Roger Darlington is a member of the Online Centres Foundation board. Here he guest-blogs about the recent Technology4Good Awards.
A few days ago, in my capacity as a Non-Executive Director of the Online Centres Foundation, I attended the Technology4Good Awards at the BT Centre in central London. It was the second such event and, as last time, it was admirably hosted by the media presenter Mariella Frostrup.
This year, there were around 200 entries with 24 shortlisted and eight winners. The first award to be presented, the Community Impact Award, was sponsored by Microlink and UK online centres, so the latter’s Chief Executive Helen Milner was on the stage for the presentation. Runners up were Riots Clean Up and On Road Media, but the winner was the Stroke Survivors Group which is actually a member of UK Online Centres.
The Stroke Survivors Group meet each week in Paignton library working at their own pace using the Go On online website and other websites and programmes. The library has only been open one year and is a fantastic community resource. This project started with one person – Colin – who plucked up the courage to attend a computer course after surviving more than one stroke and we have seen his drive and vision result in opening up new horizons not just for himself but for many others too.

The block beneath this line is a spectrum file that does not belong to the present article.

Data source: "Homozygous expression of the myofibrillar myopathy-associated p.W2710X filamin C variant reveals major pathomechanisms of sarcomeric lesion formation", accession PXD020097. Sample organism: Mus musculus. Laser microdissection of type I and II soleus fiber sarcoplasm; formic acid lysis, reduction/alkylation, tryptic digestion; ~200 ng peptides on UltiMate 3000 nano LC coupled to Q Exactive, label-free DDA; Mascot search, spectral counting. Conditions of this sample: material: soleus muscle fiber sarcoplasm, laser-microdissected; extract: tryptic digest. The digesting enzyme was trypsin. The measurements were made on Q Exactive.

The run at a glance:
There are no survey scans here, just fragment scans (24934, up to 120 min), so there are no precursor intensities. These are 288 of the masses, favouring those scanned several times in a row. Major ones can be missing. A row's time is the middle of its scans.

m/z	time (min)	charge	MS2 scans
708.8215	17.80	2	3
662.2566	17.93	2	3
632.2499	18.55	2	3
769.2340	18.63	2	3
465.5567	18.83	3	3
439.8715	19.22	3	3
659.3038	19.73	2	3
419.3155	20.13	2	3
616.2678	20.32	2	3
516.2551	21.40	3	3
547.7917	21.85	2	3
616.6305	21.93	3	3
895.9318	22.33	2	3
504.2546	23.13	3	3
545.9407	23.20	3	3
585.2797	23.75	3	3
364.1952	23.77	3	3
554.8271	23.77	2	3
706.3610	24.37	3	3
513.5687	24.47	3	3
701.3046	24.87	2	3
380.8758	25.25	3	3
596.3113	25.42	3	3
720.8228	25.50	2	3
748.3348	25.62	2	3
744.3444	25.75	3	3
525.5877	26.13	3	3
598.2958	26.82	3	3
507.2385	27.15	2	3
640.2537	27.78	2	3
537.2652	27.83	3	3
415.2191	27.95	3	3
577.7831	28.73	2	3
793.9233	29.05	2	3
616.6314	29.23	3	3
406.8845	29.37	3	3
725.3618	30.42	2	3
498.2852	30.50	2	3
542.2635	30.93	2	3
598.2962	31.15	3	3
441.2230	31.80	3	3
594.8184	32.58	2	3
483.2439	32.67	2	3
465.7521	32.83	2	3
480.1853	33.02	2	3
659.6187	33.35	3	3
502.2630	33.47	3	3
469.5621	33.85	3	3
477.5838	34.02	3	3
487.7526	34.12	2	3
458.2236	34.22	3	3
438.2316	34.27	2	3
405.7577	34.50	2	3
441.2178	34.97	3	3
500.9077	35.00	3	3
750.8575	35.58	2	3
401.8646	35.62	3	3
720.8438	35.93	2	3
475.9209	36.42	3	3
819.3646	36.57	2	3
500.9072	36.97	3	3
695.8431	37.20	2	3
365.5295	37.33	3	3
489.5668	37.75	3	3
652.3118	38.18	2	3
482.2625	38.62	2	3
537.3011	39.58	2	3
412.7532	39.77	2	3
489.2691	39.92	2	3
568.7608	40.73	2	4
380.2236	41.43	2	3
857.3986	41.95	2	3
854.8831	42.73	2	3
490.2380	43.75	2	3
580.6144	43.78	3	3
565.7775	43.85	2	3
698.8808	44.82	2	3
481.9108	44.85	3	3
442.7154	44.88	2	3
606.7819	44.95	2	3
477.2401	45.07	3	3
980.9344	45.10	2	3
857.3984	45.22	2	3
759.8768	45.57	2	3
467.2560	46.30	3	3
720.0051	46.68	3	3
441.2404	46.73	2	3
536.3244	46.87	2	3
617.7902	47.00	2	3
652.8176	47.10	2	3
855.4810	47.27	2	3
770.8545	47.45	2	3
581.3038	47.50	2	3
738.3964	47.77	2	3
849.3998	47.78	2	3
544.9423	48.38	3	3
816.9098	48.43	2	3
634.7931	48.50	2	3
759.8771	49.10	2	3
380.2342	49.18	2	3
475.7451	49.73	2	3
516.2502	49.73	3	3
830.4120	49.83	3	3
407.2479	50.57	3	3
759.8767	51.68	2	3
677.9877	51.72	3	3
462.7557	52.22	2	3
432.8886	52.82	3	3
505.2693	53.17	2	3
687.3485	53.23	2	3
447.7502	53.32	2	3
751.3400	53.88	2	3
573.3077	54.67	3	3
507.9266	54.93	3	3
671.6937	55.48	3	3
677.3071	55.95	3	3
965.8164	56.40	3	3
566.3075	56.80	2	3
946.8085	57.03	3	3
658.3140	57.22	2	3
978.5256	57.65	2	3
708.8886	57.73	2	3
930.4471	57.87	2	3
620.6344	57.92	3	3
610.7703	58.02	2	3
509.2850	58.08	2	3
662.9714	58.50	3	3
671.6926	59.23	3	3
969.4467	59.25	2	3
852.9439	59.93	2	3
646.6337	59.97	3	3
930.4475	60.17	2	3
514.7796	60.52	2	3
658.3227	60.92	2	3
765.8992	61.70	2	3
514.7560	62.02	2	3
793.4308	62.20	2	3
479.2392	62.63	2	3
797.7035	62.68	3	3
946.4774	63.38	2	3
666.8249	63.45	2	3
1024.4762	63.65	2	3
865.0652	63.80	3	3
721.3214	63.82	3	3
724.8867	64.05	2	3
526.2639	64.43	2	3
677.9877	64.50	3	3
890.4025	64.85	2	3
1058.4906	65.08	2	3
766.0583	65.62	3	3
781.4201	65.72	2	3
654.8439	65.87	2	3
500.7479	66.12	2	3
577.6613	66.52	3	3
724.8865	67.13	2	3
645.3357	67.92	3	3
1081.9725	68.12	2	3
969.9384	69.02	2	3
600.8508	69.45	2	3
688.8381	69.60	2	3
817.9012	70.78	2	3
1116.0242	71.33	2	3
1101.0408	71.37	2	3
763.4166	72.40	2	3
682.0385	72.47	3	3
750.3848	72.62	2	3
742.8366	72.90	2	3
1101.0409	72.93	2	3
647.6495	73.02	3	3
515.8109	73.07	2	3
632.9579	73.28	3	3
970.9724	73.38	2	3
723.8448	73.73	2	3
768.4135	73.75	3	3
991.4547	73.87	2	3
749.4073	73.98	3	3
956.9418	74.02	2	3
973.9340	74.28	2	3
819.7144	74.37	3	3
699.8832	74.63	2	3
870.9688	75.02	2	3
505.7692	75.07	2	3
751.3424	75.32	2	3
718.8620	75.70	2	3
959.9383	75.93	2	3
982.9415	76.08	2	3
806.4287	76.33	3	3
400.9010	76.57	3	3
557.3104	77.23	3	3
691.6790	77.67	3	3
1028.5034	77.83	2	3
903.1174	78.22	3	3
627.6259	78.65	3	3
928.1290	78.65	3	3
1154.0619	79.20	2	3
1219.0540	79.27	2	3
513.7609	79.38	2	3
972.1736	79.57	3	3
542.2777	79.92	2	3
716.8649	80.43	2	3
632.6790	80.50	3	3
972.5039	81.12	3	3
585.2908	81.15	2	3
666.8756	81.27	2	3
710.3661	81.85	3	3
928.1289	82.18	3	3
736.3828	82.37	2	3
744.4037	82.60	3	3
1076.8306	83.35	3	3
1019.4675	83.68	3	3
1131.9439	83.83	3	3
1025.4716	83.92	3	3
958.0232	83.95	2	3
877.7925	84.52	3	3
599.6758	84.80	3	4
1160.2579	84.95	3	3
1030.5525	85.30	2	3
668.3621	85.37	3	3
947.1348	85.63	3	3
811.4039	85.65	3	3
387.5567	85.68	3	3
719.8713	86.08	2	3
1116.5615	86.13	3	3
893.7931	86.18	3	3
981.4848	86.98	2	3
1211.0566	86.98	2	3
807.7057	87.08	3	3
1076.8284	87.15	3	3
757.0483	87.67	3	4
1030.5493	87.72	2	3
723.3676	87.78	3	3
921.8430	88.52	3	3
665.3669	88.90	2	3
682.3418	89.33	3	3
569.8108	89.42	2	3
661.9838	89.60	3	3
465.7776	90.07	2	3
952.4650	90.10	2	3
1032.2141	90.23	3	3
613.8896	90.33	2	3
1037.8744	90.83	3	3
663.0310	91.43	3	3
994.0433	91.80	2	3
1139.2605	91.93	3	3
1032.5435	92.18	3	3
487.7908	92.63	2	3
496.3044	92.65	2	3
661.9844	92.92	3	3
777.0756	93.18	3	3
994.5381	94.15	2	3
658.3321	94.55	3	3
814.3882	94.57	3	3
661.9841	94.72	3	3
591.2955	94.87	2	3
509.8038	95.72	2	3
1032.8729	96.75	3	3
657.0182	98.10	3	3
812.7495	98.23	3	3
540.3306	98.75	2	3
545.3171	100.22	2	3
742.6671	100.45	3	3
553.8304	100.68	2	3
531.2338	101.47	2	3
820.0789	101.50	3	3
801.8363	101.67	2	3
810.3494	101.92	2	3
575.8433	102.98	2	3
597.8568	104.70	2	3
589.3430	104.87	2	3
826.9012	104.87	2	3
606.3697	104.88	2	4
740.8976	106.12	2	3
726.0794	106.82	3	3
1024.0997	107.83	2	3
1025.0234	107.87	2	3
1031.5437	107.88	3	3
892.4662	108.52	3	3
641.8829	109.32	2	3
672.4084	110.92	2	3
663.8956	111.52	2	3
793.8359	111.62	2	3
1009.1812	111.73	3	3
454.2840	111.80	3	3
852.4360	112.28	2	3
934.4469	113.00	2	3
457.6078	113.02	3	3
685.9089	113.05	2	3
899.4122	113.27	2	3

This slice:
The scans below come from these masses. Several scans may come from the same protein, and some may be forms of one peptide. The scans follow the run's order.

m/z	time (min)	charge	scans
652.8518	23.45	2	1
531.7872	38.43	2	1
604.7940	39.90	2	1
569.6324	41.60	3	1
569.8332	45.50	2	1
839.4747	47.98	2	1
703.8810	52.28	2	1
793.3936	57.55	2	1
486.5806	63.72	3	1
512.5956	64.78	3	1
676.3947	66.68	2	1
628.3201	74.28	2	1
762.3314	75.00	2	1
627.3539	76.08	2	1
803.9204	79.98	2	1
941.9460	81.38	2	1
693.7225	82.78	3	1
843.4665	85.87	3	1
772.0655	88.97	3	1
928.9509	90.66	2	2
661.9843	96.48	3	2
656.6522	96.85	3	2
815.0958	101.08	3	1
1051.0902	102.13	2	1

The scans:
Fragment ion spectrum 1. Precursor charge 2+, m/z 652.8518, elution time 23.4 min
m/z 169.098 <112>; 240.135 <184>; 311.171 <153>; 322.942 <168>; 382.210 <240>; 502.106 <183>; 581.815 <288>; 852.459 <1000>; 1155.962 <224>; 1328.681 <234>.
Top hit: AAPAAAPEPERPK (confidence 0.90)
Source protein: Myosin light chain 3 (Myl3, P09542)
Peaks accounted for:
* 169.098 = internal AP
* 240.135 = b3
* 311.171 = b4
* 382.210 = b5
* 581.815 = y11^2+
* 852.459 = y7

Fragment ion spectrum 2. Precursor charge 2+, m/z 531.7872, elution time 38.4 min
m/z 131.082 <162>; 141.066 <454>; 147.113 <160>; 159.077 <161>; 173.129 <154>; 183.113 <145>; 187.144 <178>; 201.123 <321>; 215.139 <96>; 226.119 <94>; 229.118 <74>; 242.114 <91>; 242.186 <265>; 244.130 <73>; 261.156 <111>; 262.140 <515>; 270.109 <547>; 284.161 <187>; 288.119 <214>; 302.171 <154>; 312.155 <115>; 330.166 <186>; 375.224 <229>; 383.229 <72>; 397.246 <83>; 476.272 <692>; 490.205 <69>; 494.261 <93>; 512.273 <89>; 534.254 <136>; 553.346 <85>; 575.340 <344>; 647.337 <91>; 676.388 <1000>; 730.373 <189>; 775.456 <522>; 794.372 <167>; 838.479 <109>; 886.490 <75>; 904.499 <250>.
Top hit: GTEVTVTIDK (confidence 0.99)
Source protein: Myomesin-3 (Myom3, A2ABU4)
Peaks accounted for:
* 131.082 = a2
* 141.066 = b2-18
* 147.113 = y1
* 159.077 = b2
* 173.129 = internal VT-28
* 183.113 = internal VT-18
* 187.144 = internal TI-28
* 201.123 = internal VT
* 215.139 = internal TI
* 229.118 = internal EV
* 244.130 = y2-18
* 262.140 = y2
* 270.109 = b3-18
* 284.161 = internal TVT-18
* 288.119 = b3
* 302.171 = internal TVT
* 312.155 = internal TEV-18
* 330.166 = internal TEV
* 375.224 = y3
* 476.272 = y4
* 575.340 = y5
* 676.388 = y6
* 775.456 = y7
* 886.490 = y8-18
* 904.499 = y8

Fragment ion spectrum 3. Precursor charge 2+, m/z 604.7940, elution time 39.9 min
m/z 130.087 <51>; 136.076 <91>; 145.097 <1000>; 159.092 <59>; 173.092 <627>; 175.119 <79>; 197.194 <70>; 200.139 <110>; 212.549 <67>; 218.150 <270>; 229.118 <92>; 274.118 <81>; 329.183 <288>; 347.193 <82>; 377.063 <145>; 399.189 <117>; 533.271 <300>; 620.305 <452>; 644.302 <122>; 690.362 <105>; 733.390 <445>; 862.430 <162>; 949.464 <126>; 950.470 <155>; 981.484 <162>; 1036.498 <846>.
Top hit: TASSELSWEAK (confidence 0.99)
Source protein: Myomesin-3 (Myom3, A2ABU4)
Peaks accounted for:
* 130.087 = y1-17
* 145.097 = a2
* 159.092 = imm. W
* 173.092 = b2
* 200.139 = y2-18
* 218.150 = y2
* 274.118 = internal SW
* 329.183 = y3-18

In association with the library and the Stroke Association, a weekly group was set up and has proved to be a great success. As the first support group of its kind, this groundbreaking project is creating user-led models of good practice that can be adapted to other community and/or clinical settings around the country. Colin understands this and is now determined to push for this model to be rolled out nationally. His vision is to develop partnerships between the Stroke Association, UK online centres and local communities to set up similar groups to aid the recovery of stroke survivors around the country.
The Stroke Association Coordinator says that this group, in addition to its role in developing computer literacy, is having a profound and positive effect on stroke survivors communication and sense of ’belonging’ in the community. Recovering from a stroke is not just about learning to talk and walk again; it is about wellbeing, community, and building belief and confidence in individuals in order that they can see and re-build a future after a devastating event.
Members of the Stroke Survivors Group enjoying a spot of lunch to celebrate winning the Community Impact Award.
From left to right: Doreen, David, Charlotte, Susan and Liam.
On personal note, I was delighted to see The Stroke Survivor Group win this award because my mother suffered very badly from a stroke and I know the devastation that it can cause.
You can access the Group’s current web site here.